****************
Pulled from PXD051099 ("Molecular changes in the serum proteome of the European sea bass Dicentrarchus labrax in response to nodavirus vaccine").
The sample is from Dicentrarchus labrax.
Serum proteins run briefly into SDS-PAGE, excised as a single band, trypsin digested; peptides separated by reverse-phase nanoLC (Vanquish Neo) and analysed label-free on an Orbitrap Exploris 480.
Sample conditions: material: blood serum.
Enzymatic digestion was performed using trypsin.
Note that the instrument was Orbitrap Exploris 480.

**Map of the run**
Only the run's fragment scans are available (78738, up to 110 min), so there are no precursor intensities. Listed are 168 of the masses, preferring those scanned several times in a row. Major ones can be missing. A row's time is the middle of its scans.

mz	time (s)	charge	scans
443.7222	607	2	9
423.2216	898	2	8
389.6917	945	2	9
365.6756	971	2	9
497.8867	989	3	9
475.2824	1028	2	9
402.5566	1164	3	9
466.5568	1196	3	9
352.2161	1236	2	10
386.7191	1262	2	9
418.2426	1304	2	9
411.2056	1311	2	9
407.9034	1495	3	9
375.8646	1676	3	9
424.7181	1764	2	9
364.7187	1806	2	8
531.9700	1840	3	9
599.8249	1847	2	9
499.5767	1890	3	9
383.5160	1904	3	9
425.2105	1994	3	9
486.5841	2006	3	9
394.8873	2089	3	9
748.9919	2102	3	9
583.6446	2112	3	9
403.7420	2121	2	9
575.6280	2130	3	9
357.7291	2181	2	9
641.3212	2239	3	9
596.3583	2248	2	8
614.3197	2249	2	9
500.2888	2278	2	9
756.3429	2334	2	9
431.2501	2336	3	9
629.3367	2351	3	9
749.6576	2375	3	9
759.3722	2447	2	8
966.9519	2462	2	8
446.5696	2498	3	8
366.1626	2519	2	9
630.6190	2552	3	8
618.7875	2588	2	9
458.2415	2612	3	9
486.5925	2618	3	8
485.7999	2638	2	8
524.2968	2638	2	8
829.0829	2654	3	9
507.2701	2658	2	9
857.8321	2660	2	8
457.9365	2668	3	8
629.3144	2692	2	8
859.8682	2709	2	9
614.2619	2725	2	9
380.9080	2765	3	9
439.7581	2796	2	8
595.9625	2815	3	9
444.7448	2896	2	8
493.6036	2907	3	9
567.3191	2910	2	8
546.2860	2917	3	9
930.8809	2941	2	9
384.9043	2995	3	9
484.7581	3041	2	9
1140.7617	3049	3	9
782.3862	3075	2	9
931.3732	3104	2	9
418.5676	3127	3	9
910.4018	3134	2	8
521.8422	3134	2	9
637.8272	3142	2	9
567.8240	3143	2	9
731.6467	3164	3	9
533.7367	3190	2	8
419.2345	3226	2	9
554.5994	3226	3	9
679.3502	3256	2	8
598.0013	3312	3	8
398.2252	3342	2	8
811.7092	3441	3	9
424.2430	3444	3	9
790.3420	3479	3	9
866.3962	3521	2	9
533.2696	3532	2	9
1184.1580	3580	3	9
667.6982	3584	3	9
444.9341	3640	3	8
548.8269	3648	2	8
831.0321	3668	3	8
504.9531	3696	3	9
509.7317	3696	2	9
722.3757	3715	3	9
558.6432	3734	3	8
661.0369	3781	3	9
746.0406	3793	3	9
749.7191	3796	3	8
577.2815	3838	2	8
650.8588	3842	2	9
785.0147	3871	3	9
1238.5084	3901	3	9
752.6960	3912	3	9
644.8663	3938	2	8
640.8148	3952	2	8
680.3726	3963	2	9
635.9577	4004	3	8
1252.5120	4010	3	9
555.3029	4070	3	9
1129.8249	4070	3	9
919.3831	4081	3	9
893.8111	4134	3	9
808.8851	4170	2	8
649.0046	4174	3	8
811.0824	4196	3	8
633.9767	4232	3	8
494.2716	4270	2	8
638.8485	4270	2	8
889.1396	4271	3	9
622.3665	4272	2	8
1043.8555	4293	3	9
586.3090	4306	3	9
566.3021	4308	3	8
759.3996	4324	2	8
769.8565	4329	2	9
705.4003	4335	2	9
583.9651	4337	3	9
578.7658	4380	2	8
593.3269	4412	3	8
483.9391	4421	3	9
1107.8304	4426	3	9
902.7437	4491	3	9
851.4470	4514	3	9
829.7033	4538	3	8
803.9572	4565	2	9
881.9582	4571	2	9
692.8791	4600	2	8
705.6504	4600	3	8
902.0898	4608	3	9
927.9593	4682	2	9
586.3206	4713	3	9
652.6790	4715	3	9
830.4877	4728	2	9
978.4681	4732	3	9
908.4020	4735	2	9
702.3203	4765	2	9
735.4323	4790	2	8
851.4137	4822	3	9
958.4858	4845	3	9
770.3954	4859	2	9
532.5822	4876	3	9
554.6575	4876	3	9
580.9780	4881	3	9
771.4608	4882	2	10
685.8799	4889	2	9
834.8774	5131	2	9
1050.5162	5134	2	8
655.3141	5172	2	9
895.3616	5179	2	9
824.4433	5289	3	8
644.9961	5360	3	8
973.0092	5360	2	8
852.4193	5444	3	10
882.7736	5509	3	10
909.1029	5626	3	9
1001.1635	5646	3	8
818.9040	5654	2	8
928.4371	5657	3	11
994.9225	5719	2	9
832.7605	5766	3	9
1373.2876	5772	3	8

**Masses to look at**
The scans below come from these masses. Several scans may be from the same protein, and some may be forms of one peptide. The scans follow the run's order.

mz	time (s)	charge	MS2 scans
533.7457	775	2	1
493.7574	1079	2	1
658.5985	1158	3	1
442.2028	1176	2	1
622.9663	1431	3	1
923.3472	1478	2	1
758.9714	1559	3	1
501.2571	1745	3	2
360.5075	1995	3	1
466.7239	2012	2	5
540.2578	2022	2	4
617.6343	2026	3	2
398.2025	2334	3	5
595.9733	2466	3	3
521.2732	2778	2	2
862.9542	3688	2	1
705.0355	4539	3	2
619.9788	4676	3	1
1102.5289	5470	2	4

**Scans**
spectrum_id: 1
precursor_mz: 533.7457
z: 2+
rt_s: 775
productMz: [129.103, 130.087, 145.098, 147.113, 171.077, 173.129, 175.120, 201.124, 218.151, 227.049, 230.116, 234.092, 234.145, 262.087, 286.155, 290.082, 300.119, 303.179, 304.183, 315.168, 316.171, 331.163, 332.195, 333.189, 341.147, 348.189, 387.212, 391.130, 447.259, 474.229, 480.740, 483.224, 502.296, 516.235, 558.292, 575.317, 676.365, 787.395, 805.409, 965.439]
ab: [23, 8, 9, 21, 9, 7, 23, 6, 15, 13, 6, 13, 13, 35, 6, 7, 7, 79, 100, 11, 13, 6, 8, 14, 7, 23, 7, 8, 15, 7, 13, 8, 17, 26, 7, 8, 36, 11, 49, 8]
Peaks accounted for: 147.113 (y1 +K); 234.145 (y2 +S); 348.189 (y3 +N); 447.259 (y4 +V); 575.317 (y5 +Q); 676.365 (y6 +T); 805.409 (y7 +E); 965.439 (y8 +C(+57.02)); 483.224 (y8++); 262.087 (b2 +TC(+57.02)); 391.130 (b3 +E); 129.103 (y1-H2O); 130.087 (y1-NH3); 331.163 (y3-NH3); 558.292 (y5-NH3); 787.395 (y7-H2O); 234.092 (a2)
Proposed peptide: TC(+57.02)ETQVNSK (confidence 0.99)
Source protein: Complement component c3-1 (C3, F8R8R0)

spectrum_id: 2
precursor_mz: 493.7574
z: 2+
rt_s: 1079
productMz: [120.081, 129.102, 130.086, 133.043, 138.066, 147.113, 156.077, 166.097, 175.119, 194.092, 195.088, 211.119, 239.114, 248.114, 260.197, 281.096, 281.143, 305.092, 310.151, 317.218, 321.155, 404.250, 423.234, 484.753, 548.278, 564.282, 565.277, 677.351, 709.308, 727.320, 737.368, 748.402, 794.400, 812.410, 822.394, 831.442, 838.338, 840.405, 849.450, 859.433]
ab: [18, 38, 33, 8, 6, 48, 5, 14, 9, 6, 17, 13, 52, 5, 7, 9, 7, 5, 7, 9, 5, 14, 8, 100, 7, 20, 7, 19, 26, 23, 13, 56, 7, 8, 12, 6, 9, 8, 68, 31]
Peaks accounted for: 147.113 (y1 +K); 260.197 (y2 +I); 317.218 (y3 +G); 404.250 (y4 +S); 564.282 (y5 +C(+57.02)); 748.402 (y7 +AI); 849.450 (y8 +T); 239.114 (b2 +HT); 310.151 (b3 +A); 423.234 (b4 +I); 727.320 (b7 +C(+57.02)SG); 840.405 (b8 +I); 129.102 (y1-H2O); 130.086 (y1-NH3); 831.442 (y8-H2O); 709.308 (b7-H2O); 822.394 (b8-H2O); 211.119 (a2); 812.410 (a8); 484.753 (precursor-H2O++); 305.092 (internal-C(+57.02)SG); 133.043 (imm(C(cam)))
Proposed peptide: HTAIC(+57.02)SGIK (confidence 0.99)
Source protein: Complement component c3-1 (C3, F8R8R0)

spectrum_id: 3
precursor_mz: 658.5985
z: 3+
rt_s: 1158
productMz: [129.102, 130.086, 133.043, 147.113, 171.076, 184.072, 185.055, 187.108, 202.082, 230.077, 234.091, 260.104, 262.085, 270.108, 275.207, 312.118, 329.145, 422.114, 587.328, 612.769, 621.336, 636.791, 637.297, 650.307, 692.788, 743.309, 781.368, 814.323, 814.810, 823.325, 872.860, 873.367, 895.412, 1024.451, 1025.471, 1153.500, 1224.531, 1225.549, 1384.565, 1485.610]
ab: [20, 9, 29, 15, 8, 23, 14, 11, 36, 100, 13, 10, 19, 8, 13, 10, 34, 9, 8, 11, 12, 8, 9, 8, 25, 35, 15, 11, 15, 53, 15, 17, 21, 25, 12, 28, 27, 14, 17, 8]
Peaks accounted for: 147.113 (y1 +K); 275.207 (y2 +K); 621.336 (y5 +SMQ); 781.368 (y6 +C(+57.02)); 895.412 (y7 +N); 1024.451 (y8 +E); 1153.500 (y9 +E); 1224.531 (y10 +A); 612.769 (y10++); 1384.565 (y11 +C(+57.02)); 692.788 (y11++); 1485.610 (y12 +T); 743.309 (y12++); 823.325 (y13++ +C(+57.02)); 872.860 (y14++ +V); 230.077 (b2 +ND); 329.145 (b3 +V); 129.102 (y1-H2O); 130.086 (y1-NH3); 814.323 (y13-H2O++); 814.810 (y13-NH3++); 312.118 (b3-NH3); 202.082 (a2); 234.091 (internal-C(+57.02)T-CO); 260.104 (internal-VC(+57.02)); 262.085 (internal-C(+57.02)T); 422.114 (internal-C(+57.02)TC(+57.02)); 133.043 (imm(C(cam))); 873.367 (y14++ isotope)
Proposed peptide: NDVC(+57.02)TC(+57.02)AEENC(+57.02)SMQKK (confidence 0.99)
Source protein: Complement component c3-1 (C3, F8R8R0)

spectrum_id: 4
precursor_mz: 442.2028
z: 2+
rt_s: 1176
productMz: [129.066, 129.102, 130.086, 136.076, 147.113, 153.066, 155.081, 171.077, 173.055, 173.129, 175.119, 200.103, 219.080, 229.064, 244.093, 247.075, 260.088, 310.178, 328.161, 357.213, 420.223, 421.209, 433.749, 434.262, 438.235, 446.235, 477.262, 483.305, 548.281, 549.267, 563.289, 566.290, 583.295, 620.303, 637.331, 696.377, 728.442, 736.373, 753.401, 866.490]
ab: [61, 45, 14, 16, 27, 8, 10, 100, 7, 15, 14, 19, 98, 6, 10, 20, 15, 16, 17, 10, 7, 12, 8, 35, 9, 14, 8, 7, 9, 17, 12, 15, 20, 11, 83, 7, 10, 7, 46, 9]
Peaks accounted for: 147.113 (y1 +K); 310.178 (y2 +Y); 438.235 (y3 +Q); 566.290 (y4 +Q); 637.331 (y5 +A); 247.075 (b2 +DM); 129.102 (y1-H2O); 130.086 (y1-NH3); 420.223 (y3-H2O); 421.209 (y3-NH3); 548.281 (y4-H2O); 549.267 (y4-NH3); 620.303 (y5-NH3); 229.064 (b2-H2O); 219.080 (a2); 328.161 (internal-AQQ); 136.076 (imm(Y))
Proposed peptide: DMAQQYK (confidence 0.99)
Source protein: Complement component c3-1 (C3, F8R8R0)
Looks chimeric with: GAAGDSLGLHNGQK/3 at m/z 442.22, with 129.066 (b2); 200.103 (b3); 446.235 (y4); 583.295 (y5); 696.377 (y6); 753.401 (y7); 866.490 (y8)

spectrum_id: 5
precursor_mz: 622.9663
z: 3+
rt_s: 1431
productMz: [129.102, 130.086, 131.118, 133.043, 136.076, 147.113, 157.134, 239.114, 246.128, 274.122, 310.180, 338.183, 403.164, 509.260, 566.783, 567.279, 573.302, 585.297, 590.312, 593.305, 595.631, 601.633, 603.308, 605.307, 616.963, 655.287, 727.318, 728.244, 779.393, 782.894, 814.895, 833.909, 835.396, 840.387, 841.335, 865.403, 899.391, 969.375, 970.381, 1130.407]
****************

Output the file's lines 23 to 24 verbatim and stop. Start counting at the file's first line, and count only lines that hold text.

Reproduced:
375.8646	1676	3	9
424.7181	1764	2	9